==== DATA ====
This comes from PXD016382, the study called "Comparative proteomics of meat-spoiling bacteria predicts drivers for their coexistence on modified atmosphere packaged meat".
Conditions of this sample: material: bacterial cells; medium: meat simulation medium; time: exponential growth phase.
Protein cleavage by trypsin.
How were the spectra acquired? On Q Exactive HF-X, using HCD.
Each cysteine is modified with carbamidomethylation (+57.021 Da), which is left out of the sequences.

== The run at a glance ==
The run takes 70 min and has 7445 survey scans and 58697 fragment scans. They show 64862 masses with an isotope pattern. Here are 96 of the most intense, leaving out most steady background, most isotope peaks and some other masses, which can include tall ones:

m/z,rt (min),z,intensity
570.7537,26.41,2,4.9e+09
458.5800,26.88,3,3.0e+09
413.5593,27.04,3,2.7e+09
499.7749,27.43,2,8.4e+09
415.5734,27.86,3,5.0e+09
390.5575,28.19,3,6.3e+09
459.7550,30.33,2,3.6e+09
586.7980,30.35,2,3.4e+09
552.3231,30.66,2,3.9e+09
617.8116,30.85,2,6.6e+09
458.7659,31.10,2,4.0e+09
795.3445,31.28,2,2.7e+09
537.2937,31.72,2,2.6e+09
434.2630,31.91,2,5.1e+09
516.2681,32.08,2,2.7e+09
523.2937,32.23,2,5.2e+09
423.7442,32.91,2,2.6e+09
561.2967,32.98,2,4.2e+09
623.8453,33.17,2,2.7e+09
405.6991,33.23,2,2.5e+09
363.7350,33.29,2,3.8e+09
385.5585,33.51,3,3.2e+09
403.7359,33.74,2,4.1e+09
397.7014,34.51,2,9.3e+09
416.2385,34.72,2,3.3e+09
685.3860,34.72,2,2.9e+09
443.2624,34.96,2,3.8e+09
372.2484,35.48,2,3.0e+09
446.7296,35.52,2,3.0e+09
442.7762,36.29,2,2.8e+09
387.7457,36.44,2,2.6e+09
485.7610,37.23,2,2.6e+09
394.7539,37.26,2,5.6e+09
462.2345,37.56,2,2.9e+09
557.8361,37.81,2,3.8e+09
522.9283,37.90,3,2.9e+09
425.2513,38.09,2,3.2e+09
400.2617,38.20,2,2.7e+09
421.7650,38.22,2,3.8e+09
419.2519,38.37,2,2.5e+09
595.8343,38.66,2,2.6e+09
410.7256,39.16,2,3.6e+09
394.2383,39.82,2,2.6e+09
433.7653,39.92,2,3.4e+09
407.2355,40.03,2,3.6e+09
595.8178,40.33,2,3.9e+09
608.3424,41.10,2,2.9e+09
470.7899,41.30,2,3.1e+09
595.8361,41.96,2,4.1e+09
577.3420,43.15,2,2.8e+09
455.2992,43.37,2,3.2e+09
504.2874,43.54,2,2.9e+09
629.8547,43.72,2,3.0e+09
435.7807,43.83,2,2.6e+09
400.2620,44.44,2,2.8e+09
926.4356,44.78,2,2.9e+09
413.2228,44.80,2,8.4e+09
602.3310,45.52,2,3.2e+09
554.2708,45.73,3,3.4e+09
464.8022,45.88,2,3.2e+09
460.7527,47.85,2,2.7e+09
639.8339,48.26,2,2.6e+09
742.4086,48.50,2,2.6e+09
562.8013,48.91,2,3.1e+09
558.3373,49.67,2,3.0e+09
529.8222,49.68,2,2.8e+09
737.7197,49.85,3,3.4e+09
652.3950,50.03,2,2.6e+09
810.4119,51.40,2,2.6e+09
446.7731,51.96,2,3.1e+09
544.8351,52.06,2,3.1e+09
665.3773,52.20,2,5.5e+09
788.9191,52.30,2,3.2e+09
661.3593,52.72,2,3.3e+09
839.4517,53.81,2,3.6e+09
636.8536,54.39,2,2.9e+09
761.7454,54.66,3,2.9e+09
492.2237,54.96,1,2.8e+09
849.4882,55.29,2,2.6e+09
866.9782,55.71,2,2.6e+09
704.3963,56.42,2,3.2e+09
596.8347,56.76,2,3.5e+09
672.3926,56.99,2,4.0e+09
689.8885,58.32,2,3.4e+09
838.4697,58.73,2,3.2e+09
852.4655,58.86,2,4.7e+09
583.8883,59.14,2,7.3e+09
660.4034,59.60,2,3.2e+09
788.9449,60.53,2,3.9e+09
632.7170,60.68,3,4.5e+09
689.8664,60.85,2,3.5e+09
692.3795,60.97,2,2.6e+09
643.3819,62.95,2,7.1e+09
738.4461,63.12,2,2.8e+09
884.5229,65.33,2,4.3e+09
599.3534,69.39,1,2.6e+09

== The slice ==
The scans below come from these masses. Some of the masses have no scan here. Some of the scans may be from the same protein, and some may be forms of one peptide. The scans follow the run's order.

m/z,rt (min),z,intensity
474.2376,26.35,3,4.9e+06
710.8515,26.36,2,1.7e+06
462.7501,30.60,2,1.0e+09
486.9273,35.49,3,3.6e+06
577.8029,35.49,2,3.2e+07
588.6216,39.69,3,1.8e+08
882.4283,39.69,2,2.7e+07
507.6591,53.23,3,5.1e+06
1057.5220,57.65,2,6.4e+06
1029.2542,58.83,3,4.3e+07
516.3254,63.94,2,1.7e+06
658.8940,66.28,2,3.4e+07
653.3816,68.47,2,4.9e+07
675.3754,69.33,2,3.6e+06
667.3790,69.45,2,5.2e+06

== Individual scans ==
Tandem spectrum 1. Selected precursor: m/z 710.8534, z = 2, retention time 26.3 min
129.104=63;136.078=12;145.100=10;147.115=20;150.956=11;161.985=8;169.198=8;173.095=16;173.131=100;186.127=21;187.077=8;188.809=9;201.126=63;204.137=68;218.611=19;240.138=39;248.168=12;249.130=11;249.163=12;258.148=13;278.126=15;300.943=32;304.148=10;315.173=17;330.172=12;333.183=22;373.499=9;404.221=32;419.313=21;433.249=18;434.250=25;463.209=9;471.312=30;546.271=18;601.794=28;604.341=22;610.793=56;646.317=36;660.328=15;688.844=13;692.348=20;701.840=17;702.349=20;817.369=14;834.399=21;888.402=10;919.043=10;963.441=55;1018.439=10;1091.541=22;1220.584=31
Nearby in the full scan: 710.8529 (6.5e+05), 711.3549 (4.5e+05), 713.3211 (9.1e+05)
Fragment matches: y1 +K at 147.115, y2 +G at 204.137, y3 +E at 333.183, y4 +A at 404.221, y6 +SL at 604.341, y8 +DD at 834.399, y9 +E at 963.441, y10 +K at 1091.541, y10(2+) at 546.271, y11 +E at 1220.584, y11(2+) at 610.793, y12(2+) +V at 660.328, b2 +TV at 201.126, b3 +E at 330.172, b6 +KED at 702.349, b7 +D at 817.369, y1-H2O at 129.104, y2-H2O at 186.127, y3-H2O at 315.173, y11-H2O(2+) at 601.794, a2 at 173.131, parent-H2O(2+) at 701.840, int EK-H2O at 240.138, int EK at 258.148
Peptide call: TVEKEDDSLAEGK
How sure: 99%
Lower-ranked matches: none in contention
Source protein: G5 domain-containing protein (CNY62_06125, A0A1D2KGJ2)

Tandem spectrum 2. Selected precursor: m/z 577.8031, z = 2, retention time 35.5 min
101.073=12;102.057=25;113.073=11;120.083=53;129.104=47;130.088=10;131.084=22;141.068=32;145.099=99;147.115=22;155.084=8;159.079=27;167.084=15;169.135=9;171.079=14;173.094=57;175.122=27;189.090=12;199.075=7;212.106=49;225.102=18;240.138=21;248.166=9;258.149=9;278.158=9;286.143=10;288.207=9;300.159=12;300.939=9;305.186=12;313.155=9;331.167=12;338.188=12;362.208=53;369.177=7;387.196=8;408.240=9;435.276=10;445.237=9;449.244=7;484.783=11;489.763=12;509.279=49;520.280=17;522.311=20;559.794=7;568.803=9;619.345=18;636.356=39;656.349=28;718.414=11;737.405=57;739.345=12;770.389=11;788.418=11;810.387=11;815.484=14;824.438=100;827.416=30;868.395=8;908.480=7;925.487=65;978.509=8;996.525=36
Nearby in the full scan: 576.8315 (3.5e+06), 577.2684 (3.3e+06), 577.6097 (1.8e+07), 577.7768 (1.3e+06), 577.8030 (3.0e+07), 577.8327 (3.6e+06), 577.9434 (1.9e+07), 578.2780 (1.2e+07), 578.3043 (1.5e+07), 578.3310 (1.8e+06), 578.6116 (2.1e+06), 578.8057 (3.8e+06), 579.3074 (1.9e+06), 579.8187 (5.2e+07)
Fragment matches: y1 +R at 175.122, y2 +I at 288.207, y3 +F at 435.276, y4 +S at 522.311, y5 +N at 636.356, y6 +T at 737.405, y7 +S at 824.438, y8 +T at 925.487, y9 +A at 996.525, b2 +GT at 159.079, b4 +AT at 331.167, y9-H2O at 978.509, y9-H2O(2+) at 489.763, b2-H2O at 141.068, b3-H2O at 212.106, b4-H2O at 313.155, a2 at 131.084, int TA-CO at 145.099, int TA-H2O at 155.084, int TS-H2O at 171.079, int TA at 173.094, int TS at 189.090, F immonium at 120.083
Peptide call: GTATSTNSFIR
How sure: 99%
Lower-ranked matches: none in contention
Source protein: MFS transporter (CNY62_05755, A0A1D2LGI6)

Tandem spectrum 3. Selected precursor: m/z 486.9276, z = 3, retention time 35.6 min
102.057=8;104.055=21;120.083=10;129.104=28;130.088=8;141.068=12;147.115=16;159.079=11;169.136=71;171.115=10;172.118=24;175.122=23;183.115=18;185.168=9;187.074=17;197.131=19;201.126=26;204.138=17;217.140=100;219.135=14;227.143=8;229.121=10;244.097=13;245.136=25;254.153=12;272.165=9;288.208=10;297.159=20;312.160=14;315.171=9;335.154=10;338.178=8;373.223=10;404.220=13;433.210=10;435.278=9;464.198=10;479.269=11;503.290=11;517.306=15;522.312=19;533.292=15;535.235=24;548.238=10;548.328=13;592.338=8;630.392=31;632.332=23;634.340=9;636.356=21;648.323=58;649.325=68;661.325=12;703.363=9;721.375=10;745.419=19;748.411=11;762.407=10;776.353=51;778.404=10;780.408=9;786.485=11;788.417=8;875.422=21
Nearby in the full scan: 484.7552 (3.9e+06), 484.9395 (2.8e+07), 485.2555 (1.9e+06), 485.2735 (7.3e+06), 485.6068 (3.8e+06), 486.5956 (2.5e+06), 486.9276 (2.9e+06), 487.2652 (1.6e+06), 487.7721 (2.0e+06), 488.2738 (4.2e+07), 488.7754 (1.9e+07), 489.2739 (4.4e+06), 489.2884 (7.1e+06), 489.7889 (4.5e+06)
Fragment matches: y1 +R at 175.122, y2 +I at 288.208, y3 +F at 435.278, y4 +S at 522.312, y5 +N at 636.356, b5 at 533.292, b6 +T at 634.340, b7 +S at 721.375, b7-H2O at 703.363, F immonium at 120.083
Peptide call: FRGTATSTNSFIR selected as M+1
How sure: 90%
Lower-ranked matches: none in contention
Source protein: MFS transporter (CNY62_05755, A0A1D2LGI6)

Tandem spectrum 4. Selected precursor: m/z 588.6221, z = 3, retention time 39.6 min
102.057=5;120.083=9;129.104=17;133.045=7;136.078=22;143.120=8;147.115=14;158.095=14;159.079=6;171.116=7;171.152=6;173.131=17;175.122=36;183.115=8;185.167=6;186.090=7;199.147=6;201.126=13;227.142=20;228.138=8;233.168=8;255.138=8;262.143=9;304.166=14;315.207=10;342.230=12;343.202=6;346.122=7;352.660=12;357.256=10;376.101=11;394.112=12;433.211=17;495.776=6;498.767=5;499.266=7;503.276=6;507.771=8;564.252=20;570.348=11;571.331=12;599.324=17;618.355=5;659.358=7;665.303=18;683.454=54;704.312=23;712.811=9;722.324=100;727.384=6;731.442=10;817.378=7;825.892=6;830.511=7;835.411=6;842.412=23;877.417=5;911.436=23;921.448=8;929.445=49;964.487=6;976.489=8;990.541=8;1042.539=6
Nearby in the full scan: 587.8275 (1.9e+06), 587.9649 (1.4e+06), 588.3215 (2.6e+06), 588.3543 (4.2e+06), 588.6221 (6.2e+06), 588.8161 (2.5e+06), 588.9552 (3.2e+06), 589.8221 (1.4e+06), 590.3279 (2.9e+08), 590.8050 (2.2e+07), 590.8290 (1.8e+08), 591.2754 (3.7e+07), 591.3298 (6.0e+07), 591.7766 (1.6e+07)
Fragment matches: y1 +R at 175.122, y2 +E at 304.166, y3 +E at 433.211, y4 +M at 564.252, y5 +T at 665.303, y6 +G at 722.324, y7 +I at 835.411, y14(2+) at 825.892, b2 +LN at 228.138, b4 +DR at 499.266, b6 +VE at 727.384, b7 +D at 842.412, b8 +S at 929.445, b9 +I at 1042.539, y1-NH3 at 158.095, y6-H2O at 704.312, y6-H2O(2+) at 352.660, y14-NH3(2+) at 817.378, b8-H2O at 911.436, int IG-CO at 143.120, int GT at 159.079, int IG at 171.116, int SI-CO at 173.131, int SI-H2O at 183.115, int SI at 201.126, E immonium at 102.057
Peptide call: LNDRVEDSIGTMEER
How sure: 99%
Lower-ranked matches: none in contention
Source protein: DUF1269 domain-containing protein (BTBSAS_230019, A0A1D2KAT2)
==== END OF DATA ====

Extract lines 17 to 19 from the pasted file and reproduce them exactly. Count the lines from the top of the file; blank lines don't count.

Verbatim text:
552.3231,30.66,2,3.9e+09
617.8116,30.85,2,6.6e+09
458.7659,31.10,2,4.0e+09